HE has been a regular on our television screens, written nine best-selling books and won countless international design awards.

But TV star, author and landscape gardener Jamie Durie is best known and loved in Australia for inspiring many of us to get out into the garden.

The 46-year-old credits his own great health and career success to surrounding himself with nature on a daily basis.

“Having a healthy body and a healthy mind is paramount,” Durie said. “You have to make sure that exercise is a staple part of your day, otherwise you fall down, and nature is the answer.

“I work with nature and I like playing in it as well.

“I do a lot of surfing, kite surfing and offshore paddling. I love being around the water.”

Research backs up what Durie knows from experience.

Numerous studies have shown that getting outside improves mental health, concentration, memory and immune response.

But the benefits don’t stop at the front door.

Scientists from Exeter University found workers were 15 per cent more productive when plants were brought into the office.

And a study from the University of Norway showed indoor plants can reduce cold-related illnesses and symptoms by more than 30 per cent.

Durie is at the forefront of this new appreciation of nature and he is keen to help Aussies improve their health, wellness and quality of life by bringing the outside inside.

“Living Design, our latest book, is essentially all about bringing the outdoors into your home, which also brings about a sense of wellbeing,” he said.

While Durie enjoys getting out in the water and still hits the gym a couple of times a week, his focus is not on building muscle and strength but on improving his functional fitness with yoga.

“Yoga has been my go-to for the past 15 years,” he said.

“It embodies everything — balance, health, fitness, cardio, core strength — but it also includes a little bit of spirituality, which I quite enjoy; it grounds you.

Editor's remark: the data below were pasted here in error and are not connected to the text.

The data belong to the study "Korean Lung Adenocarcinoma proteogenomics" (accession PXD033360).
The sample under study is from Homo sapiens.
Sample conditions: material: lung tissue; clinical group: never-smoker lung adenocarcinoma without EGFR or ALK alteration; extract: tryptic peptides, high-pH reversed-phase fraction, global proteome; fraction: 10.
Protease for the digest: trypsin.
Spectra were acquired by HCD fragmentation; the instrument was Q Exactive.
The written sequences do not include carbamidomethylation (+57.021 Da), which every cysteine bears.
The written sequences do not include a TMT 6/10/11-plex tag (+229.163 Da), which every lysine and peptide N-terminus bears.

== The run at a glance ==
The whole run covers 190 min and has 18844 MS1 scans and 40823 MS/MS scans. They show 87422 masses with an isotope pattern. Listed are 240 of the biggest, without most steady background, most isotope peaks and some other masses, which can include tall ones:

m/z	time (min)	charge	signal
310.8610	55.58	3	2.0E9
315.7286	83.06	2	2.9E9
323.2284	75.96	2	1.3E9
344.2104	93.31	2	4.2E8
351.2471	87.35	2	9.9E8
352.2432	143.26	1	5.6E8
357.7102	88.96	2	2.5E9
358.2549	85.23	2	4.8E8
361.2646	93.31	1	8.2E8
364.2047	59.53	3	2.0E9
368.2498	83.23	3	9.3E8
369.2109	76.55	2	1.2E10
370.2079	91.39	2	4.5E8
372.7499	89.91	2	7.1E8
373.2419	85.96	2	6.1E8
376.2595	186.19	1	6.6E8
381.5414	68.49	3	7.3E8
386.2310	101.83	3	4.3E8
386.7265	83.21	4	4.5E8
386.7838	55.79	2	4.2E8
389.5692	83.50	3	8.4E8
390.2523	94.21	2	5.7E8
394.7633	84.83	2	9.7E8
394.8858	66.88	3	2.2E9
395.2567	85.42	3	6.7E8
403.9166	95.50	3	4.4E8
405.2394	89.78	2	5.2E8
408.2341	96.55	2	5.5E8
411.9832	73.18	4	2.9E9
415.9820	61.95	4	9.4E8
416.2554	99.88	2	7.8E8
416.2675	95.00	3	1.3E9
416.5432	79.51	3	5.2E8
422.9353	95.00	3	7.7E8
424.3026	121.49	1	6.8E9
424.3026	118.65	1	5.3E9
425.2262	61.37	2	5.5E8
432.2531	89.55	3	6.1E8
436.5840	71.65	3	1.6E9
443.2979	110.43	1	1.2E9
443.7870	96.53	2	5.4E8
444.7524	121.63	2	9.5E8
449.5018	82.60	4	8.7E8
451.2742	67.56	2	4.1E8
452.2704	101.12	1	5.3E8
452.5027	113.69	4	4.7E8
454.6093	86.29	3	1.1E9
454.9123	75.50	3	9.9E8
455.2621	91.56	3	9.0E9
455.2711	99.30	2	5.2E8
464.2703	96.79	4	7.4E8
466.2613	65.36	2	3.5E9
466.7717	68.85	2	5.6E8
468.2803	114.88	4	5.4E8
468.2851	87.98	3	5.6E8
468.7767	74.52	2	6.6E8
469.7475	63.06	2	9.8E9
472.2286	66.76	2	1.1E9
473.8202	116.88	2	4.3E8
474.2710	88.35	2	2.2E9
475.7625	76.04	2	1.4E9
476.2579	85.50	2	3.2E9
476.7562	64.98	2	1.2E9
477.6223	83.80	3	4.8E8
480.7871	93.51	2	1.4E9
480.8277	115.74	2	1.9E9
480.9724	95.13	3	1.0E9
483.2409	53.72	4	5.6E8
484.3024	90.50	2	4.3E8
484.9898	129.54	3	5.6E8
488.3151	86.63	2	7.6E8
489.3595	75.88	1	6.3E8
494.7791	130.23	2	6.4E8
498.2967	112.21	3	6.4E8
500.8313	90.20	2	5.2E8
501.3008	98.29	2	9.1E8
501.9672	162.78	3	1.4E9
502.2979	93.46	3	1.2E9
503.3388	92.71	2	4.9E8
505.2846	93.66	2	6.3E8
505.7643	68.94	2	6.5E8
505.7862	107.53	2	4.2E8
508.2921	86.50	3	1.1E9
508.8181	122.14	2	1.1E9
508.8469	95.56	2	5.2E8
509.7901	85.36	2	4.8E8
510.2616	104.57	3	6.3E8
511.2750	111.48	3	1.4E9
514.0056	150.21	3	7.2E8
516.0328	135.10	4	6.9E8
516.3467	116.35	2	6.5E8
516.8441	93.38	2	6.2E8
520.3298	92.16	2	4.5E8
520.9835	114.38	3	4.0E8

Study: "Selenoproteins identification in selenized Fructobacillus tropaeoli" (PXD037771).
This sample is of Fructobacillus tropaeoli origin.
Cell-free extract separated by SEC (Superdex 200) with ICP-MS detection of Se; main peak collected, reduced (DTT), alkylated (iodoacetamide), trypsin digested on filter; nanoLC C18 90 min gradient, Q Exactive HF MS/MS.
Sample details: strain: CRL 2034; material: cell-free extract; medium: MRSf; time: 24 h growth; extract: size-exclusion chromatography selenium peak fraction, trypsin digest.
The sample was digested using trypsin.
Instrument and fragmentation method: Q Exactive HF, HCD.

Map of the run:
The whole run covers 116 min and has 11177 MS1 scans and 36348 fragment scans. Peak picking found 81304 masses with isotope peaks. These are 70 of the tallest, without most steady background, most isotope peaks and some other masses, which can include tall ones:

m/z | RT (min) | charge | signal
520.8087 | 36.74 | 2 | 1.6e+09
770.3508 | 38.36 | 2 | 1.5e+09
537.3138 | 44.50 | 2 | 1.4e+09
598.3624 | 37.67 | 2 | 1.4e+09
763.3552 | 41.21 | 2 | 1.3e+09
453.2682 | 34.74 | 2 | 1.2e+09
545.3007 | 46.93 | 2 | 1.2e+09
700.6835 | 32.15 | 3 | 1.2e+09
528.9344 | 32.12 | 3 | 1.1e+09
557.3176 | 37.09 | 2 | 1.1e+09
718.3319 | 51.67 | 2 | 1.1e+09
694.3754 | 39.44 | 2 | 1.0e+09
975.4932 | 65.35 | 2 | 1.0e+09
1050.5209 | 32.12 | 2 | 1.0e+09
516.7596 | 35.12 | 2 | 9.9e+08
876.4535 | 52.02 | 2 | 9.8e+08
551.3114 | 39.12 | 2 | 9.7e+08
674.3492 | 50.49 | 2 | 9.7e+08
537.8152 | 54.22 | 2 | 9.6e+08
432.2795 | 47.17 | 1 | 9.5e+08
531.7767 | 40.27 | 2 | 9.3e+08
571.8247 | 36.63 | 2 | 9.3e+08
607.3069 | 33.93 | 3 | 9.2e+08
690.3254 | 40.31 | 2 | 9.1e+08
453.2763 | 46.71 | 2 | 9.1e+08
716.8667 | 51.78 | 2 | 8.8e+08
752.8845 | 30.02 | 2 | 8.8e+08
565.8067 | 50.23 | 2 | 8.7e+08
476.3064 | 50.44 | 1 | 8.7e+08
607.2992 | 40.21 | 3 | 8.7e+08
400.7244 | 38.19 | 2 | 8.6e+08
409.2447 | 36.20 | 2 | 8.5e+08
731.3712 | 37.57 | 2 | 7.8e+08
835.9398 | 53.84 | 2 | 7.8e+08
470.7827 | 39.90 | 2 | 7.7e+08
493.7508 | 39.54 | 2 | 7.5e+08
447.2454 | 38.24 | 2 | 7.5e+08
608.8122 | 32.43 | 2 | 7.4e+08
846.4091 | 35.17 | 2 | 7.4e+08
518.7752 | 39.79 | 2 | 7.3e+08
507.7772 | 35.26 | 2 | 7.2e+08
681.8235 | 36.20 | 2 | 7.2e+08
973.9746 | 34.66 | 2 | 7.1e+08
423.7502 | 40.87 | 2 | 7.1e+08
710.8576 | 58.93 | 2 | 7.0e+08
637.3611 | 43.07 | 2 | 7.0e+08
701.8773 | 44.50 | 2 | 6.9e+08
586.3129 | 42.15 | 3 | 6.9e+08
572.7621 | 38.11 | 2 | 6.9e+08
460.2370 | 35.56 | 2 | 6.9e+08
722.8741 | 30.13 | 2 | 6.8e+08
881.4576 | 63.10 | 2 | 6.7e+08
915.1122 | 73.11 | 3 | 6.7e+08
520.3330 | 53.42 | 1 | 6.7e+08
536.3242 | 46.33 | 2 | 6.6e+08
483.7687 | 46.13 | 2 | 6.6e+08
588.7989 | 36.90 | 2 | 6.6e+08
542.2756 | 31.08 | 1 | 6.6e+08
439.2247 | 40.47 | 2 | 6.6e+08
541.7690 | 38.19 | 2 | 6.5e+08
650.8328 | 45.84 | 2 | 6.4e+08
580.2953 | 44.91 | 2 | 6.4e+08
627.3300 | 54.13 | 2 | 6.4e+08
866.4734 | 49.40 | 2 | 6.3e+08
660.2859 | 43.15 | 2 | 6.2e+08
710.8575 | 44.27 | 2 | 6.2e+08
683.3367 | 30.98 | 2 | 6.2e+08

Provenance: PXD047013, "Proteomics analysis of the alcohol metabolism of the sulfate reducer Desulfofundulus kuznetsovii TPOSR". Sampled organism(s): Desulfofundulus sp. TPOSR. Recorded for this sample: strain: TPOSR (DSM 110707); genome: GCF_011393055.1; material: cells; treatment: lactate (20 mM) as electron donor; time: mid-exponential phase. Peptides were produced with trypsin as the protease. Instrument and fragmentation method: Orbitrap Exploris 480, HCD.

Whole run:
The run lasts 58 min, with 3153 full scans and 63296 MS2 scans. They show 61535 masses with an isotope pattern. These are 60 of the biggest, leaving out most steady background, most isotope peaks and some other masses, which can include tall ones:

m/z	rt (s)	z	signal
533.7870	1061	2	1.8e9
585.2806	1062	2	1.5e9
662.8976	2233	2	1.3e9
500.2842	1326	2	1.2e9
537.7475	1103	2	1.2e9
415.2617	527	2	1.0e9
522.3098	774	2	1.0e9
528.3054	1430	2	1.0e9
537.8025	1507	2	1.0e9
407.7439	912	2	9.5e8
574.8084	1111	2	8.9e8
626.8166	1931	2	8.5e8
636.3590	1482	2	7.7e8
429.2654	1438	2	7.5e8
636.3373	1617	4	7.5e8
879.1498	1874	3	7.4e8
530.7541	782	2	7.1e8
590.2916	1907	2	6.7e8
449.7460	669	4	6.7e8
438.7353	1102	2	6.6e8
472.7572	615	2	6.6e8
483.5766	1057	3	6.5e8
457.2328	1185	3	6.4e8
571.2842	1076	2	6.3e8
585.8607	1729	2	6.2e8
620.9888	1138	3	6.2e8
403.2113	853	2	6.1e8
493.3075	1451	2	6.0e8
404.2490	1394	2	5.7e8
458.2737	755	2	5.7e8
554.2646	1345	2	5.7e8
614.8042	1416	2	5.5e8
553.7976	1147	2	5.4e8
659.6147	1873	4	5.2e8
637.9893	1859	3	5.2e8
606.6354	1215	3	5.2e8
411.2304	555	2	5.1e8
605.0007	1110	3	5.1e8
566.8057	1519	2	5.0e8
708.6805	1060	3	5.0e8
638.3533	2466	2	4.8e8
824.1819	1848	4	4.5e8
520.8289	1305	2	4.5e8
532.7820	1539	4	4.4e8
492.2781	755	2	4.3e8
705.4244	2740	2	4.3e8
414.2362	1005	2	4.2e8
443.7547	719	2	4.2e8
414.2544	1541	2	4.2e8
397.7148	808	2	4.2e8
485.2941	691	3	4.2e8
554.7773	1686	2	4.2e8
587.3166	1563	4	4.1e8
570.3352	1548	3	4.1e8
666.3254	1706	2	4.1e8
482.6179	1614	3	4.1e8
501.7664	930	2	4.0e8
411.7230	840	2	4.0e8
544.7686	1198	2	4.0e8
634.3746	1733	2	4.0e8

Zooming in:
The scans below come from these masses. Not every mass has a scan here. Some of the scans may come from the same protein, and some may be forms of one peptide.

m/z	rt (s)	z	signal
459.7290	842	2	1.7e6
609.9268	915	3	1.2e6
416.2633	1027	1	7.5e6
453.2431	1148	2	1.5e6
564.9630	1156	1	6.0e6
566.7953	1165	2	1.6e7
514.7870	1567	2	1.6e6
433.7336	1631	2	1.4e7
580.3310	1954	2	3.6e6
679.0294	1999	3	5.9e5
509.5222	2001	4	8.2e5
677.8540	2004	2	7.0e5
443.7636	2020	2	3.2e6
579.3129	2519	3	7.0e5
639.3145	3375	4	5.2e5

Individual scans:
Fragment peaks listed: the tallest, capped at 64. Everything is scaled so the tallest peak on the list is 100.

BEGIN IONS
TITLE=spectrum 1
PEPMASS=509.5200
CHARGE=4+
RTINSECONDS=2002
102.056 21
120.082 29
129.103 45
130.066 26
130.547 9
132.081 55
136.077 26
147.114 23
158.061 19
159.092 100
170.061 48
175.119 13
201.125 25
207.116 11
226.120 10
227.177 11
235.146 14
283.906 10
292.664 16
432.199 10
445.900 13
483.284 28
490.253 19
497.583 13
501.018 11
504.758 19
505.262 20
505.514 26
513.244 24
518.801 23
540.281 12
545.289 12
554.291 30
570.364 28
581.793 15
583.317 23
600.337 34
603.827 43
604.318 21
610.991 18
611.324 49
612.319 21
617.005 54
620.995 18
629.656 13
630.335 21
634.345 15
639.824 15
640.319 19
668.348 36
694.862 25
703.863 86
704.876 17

“It gives me ultimate clarity. I can start my day after a yoga class and I know exactly what I want to do and I’m quite focused.”

Small and often

LIKE many of us as we age, Durie has had to recalibrate his food intake to adjust for a slowing metabolism.

“Back in the day I used to eat anything I could get my hands on, but as you get older you need to be more conscious about volume and eat smaller meals with more intervals to keep your metabolism rolling,” he said.

“Now I have small meals every 3 or 4 hours. I have a fairly big breakfast, a healthy lunch and a couple of little snacks in between. And I try to keep it light at night.”

Post-Yoga Fuel

After an intense yoga session, Durie likes to refuel with a small snack that packs a powerful nutritional punch.

Tuna sashimi on wholegrain crackers with a squeeze of lime and a hit of jalapeño chilli ticks all the boxes — wholegrain carbohydrate, lean protein, good fats and greens.

Durie also gets a bit of nature and some extra vitamins on his plate with a sprinkling of edible flowers.

“Something like this has everything you need, and even better, it’s designed beautifully!” he said.

Fast Five with Jamie